They started in last September and would come at only one time during the week – 1:00 AM Sunday mornings, a time which I just happened to be awake. Star Trek: The Next Generation was aired at 10:00 on Saturday nights, followed by Saturday Night Live at 11:00. I would watch both, and then chat on the phone with my sister Robin about the two shows. By the time we were done it would be close to 1:00 so I’d check on the boys, brush my teeth and hop into bed


When I picked up the phone a male voice would ask “Is this David R. Deitrick Illustration and Design?” – only it would be in a strong accent like “Ish dis Davu Ah. Deetrih Irrustration and Dezoin?” or something close to that. When I would reply in the affirmative and then there’d be a > click< and the caller would hang up.

In my years living in Alaska I have grown accustomed to a lot of different phone systems. When we first moved up there in 1962 you had to work with multiple telephone operators when calling Outside (the lower 48 states), then when satellite relays were used you had to learn to work with that 1-2 second lag between comments. By the time of this story progress in technology had eliminated that delay, but signal quality could still change with the distance involved and you could distinguish between a local all and a long distance – and this caller sounded like he was calling from far away and from where we were located that could have easily been from either side of the Pacific Rim.

The Phantom Phan’s accent had me totally baffled. It was definitely a male voice but I couldn’t place the accent. One week it would sound Oriental then other times it sounded almost Russian. The voiced lacked the growling aspect of German and if it was Spanish it was a form that I had never heard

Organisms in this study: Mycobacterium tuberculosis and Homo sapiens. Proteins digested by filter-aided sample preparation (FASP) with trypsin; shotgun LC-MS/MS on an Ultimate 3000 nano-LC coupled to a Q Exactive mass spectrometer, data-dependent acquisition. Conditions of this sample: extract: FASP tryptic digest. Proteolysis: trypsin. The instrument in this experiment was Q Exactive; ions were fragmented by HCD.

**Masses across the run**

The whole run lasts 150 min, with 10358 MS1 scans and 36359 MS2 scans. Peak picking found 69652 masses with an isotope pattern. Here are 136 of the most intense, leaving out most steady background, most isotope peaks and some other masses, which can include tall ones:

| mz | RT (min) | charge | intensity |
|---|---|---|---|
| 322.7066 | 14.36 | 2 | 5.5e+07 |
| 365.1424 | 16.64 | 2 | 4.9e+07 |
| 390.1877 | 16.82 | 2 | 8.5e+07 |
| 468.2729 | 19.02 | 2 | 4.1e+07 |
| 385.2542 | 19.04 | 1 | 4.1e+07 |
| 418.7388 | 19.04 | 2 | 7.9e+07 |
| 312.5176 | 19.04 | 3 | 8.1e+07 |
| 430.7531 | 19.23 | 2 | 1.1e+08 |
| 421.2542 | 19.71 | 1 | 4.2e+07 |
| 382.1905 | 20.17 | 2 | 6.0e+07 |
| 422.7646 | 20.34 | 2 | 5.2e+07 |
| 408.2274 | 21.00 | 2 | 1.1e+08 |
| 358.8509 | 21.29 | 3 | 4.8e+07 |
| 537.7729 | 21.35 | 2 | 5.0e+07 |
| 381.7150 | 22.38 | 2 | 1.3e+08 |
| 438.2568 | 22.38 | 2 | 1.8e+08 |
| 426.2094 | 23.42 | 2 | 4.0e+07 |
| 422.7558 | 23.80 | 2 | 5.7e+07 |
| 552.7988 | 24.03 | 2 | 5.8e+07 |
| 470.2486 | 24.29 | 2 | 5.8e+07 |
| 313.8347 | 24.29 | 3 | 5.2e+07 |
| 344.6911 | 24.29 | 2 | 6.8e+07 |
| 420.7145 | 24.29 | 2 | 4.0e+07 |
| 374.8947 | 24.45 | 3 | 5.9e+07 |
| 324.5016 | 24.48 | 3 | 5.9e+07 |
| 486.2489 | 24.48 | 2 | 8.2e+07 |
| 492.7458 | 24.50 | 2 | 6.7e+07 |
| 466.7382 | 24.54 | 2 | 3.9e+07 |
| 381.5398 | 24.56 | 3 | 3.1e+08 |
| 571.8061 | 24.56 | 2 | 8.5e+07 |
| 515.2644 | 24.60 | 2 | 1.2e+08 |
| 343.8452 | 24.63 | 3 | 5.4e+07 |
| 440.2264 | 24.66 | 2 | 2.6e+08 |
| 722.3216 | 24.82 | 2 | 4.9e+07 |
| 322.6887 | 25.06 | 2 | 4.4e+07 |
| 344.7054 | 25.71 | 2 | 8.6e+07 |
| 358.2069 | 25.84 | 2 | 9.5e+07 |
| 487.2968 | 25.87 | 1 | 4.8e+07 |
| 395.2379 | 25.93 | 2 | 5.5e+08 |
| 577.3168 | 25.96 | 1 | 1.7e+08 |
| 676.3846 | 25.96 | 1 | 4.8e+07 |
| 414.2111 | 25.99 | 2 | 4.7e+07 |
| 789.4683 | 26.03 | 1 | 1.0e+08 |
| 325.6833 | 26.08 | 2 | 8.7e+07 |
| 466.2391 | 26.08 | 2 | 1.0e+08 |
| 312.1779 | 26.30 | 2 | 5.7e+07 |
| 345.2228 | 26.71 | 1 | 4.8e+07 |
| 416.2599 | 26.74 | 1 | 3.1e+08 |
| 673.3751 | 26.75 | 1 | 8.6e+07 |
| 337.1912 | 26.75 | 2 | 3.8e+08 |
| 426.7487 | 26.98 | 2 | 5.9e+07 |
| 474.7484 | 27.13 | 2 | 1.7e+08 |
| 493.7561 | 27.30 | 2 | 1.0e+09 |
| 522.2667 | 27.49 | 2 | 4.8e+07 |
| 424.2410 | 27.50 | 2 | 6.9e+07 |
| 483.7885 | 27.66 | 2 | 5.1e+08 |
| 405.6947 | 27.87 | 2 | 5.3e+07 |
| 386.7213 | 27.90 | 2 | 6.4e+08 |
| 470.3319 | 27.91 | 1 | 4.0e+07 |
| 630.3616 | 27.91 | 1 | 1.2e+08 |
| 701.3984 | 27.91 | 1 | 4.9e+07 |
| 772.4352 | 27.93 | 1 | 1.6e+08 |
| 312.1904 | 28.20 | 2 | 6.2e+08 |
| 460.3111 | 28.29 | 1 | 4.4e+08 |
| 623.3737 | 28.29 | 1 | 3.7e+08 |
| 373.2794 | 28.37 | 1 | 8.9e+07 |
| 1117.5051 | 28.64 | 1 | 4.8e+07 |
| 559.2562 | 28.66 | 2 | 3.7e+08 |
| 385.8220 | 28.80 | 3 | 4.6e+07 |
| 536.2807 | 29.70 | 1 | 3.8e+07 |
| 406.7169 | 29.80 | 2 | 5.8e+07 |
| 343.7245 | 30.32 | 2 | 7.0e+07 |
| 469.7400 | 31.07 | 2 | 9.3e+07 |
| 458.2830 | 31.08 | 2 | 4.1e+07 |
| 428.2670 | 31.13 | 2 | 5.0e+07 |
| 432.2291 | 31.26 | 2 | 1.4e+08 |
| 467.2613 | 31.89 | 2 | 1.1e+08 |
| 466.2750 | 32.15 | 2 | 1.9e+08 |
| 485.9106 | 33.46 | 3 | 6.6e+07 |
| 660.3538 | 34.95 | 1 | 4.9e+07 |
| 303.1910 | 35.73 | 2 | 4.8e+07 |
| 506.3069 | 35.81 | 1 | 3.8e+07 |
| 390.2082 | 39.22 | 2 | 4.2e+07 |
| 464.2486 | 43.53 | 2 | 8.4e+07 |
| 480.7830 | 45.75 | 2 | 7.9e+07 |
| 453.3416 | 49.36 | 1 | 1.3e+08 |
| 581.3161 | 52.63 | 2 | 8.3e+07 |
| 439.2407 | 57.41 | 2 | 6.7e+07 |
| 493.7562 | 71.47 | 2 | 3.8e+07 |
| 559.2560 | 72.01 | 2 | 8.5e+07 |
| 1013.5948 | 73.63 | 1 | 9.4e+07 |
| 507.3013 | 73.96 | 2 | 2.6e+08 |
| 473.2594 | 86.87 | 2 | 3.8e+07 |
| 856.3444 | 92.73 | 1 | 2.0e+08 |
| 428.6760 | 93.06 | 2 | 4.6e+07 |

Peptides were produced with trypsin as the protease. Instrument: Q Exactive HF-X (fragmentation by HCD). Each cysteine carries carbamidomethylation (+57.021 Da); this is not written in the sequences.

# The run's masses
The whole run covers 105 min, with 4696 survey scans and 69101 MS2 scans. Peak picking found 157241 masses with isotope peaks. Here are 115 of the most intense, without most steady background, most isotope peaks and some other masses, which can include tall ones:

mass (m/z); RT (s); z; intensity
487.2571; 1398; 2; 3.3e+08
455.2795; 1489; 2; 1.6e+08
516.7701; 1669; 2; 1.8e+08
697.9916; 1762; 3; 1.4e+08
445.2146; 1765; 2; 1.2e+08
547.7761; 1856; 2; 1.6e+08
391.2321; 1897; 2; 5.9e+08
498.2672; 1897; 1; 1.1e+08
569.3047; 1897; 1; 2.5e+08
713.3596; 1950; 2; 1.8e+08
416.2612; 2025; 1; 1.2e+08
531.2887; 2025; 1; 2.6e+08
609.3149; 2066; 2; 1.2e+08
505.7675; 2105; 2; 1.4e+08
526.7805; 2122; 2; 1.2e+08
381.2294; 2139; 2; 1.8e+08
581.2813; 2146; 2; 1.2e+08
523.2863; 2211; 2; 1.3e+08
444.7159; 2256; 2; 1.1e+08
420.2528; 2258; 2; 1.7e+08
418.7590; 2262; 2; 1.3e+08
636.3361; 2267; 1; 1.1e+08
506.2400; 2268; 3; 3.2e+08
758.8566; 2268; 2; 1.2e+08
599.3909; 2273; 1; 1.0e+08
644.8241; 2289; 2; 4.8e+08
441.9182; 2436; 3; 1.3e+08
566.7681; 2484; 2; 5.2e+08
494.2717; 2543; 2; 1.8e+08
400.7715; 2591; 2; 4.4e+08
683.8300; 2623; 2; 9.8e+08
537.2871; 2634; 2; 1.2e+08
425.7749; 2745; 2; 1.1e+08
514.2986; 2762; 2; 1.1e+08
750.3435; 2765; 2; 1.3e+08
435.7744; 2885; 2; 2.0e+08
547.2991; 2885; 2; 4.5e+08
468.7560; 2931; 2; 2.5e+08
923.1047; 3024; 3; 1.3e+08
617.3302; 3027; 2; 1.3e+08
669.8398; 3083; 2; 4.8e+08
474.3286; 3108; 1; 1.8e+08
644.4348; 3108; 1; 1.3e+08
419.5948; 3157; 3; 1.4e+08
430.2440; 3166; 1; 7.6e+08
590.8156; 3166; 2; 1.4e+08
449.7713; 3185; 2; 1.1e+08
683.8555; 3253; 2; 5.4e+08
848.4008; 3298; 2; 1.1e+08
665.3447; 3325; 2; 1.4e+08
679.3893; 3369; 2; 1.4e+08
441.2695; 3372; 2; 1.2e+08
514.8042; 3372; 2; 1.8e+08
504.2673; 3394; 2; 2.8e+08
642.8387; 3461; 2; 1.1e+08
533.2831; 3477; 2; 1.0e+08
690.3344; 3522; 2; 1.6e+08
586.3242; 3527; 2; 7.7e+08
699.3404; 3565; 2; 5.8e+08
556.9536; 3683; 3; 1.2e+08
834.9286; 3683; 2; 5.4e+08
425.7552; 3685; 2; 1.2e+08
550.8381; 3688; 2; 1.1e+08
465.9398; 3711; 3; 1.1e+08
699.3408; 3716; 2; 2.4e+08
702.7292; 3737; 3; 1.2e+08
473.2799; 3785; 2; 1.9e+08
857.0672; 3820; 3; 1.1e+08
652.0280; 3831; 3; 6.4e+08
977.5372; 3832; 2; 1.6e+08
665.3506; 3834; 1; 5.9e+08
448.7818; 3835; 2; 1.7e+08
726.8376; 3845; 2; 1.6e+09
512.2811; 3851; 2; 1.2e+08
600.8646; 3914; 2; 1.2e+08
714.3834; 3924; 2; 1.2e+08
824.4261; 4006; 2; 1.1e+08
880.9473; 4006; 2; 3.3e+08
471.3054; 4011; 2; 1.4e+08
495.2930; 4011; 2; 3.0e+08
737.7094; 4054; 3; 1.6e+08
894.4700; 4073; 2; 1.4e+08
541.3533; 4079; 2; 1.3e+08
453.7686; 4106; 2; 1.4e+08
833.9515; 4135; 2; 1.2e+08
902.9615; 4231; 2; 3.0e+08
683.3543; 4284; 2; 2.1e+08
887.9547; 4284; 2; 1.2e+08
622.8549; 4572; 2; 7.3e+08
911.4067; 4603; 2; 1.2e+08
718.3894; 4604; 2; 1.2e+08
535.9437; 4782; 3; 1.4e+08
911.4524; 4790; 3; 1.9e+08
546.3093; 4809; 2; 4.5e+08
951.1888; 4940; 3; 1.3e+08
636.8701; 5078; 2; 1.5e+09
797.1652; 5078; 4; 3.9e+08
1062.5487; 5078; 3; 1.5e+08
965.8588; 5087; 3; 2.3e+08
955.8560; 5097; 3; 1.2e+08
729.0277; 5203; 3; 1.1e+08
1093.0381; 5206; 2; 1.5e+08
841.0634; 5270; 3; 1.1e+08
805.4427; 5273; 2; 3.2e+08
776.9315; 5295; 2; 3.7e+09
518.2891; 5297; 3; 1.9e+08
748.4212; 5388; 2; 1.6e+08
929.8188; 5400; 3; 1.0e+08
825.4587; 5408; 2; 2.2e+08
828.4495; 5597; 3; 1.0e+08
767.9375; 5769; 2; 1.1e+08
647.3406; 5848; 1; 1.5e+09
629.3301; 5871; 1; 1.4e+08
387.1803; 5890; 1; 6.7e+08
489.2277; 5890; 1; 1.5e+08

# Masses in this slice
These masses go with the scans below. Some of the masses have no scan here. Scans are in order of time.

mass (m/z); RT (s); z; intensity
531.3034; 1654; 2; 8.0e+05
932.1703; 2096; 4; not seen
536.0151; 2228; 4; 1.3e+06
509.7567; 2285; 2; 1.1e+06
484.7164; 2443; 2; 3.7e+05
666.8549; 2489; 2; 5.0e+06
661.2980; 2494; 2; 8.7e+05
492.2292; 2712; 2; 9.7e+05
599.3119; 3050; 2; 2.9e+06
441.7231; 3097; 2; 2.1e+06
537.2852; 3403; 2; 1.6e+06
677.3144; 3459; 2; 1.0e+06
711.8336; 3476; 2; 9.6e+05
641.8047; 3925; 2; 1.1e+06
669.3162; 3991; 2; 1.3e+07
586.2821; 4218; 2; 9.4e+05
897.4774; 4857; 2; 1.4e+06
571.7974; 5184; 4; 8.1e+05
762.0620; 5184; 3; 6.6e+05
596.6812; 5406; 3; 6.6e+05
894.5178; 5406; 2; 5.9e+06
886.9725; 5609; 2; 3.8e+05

Why was I considering all these locations scattered all over the world? As I said, we had just attended the World Science Fiction convention which drew attendees from all over the world. We went to conventions mostly for business reasons which meant I talked to just about everyone that remotely looked like a publisher. We handed out countless business cards, promo flyers, book-marks all week long and there is no telling where some of them eventually turned up.

We dealt with the calls through the year until summer of 1989 when we moved to the Lower 48 and graduate school. My parents moved back into the house shortly after we left and I don’t know if the Phantom Phan called them or not. If he had he wouldn’t have lasted long – if you knew my parents you’ll know that if you ever wake them up from a sound sleep…well, let’s say you never do it twice.

It was four years before we made it to another Worldcon – this time it was the 1992 event in Orlando Florida. I didn’t work the crowd quite so much because we had a dealers’ table to run and our two sons in tow. I wondered if we’d start getting the calls again after Orlando but we didn’t – which led me to a conclusion that I had been trying to put out of my mind for awhile. Lori and I had met a nice couple from Kobe, Japan during the New Orleans WORLDCON. They were about our age and while they didn’t have an overwhelming command of the English language (and all I can say in Japanese is “where’s the bathroom) we got along nicely.

The “phantom Phan” calls stopped around the time that there was a massive earthquake in the Kobe area with tremendous loss of life. Was the Phantom Phan our Japanese friend we met in New Orleans? The mere fact that they didn’t show up in Orlando does not necessarily mean that they perished in the quake, but the coincidence was close enough to make me a little sad.

My “Elvis years” in illustration are past me now and the business cards that I do hand out are plastered with website URLs instead of phone numbers or addresses. Other than a half-hearted attempt at cyber-stalking by a former student I don’t have to worry about any bothersome intrusions other than robo-telephone solicitors. However, every once and awhile the phone rings late at night when I am up walking off spasms or trying to ventilate after a bad asthma attack – and I wonder if our Japanese friends made it through the quake OK.